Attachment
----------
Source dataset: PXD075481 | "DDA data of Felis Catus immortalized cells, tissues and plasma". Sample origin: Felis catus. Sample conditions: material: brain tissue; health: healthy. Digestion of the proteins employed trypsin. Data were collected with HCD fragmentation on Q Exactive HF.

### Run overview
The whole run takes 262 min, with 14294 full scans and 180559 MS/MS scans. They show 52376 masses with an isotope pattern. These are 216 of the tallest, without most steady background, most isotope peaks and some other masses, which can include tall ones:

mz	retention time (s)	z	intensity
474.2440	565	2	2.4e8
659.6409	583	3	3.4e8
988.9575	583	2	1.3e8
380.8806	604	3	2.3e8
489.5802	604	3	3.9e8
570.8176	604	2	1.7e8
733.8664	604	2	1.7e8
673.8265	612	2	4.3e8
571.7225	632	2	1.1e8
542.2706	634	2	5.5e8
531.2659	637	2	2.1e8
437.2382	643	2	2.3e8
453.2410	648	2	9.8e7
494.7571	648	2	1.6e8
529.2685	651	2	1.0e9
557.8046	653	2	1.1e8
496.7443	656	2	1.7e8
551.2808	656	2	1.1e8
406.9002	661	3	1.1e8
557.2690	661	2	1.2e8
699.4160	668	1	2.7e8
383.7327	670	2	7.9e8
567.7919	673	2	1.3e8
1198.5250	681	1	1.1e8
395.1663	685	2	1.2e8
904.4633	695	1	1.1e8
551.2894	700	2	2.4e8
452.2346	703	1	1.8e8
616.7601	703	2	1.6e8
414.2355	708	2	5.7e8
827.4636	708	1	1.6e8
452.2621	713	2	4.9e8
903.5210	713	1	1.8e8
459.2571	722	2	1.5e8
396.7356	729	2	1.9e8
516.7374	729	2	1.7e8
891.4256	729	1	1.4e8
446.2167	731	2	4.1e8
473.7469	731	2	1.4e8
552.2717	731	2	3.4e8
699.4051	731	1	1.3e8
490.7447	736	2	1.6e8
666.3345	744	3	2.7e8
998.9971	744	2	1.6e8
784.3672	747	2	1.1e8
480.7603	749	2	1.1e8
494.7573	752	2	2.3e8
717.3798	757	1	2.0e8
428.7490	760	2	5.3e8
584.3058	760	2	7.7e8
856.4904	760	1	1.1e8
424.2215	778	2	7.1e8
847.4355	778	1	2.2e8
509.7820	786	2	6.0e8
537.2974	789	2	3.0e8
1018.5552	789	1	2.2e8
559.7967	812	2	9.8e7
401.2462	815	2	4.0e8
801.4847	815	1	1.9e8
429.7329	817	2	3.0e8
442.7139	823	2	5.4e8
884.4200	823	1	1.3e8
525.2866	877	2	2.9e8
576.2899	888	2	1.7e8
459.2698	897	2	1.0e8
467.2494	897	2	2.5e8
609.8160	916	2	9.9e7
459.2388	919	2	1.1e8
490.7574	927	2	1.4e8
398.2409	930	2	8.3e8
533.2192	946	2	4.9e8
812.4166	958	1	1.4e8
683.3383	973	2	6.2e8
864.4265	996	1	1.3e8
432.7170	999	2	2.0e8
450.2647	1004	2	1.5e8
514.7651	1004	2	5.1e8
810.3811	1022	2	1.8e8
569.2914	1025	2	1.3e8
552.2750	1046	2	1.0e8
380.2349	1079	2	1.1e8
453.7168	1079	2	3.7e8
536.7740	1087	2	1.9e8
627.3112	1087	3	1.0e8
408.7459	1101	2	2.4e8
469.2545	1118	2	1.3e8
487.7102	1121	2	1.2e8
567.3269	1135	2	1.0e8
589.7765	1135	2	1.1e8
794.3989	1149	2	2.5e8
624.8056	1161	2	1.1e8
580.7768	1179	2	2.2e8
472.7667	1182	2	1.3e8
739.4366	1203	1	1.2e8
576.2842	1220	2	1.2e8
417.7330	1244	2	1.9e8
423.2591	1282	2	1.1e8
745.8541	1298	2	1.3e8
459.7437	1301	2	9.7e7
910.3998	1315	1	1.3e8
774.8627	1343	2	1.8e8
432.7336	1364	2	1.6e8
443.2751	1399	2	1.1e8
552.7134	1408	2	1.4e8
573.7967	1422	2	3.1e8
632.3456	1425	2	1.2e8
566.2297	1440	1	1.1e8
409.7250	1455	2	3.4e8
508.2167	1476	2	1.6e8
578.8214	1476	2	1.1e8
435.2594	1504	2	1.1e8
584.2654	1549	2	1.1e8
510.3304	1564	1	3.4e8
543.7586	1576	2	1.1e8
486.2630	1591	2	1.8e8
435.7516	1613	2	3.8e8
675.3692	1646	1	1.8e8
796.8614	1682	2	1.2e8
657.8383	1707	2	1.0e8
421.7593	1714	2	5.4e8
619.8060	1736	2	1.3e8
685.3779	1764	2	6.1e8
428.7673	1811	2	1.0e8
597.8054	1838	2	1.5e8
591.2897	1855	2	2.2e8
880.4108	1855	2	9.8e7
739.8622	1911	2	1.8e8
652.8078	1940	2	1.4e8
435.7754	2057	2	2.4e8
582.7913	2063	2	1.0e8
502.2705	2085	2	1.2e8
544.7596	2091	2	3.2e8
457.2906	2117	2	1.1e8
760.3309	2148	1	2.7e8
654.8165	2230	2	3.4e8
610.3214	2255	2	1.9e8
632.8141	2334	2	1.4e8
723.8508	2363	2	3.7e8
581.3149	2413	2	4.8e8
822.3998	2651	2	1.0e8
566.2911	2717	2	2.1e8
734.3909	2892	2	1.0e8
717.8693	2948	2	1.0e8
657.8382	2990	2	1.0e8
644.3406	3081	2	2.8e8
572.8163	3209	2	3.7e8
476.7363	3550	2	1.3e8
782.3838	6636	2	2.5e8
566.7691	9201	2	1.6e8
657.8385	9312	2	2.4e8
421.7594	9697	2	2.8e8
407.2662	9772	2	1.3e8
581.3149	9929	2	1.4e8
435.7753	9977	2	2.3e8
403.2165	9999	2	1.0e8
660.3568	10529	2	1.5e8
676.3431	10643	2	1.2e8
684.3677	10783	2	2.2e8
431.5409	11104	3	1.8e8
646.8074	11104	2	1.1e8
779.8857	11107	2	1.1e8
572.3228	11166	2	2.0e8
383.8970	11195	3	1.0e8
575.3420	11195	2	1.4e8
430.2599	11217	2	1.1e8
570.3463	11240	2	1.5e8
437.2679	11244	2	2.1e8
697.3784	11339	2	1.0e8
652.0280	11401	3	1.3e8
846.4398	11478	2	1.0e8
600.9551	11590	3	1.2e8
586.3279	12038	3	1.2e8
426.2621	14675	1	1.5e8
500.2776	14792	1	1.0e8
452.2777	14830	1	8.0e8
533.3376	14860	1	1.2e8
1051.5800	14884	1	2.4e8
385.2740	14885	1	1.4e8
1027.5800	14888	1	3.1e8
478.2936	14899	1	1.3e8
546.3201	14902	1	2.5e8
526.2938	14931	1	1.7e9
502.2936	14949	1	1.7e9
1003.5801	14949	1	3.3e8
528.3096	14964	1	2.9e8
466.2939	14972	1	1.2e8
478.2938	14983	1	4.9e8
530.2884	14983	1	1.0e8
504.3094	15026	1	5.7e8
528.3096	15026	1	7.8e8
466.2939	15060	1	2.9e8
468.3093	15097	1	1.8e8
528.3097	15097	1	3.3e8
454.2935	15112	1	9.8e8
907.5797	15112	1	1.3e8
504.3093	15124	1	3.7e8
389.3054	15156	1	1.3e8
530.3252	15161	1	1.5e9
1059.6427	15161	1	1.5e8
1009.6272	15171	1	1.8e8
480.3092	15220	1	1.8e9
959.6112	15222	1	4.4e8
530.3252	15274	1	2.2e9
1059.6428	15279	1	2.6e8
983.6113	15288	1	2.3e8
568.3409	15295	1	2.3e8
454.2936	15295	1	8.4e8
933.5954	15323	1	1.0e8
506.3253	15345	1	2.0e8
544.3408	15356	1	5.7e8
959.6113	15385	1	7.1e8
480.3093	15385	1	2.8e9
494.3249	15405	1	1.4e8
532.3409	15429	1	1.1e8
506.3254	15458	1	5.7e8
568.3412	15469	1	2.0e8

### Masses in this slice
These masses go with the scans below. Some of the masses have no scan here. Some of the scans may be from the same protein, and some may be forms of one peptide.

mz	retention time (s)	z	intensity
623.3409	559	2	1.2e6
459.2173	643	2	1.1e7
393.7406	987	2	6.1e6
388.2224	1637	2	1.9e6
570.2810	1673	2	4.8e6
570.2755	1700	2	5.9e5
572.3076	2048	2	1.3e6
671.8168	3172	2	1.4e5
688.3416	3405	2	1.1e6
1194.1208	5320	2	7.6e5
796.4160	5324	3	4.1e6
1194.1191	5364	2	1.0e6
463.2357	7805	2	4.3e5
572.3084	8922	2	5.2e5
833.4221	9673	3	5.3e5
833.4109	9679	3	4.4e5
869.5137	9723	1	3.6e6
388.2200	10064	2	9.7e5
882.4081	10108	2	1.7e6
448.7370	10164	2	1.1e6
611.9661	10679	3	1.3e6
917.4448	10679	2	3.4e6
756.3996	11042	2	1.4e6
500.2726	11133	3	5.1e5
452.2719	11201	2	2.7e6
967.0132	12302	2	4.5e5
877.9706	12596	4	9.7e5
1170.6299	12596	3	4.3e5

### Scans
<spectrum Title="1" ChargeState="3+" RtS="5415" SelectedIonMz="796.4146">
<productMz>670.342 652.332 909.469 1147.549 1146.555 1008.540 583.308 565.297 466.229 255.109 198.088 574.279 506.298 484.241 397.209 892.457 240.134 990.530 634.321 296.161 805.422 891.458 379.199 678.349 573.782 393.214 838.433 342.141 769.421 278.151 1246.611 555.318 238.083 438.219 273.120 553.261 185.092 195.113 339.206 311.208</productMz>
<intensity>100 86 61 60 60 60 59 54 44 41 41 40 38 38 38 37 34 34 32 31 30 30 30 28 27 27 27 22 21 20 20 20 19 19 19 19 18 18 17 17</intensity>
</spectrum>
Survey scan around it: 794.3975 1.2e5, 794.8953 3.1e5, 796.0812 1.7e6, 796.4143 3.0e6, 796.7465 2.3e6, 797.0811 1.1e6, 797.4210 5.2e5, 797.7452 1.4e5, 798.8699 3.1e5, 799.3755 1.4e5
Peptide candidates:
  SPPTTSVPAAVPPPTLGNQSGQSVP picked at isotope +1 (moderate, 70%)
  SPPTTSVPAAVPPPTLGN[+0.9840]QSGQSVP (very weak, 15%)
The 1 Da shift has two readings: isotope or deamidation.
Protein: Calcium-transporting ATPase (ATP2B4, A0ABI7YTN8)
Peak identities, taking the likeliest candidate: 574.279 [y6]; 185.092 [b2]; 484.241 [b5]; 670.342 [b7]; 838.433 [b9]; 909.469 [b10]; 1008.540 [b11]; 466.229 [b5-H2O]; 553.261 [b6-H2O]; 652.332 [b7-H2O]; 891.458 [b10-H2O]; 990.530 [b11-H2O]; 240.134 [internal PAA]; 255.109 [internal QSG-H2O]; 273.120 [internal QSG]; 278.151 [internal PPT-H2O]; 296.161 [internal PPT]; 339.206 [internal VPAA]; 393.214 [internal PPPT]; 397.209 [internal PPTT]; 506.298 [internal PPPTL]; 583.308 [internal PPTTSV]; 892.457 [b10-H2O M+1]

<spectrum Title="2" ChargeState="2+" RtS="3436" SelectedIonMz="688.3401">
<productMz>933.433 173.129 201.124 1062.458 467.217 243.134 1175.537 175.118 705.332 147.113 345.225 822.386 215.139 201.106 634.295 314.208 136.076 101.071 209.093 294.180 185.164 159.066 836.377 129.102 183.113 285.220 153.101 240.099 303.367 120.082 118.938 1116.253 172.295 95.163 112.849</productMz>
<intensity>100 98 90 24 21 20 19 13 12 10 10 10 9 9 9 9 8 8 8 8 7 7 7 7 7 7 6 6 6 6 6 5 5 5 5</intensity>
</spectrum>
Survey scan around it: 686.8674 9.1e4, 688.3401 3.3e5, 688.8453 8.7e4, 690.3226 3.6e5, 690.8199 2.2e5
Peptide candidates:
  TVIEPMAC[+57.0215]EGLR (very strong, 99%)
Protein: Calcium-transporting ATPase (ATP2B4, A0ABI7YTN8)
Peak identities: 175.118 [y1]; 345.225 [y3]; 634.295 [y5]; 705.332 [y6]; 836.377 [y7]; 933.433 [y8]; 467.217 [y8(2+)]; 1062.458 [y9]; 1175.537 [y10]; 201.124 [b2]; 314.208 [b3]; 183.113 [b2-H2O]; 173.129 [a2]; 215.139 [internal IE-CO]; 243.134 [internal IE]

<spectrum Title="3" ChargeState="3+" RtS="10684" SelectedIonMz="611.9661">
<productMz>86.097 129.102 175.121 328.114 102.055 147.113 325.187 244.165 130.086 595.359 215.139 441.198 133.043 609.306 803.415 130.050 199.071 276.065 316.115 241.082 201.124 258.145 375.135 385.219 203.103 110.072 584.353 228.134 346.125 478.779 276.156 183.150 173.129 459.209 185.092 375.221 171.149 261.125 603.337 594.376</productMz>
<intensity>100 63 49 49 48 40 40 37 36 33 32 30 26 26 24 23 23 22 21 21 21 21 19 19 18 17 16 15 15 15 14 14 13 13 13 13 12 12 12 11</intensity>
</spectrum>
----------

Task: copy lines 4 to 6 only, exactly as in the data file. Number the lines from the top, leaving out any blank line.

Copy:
mz	retention time (s)	z	intensity
474.2440	565	2	2.4e8
659.6409	583	3	3.4e8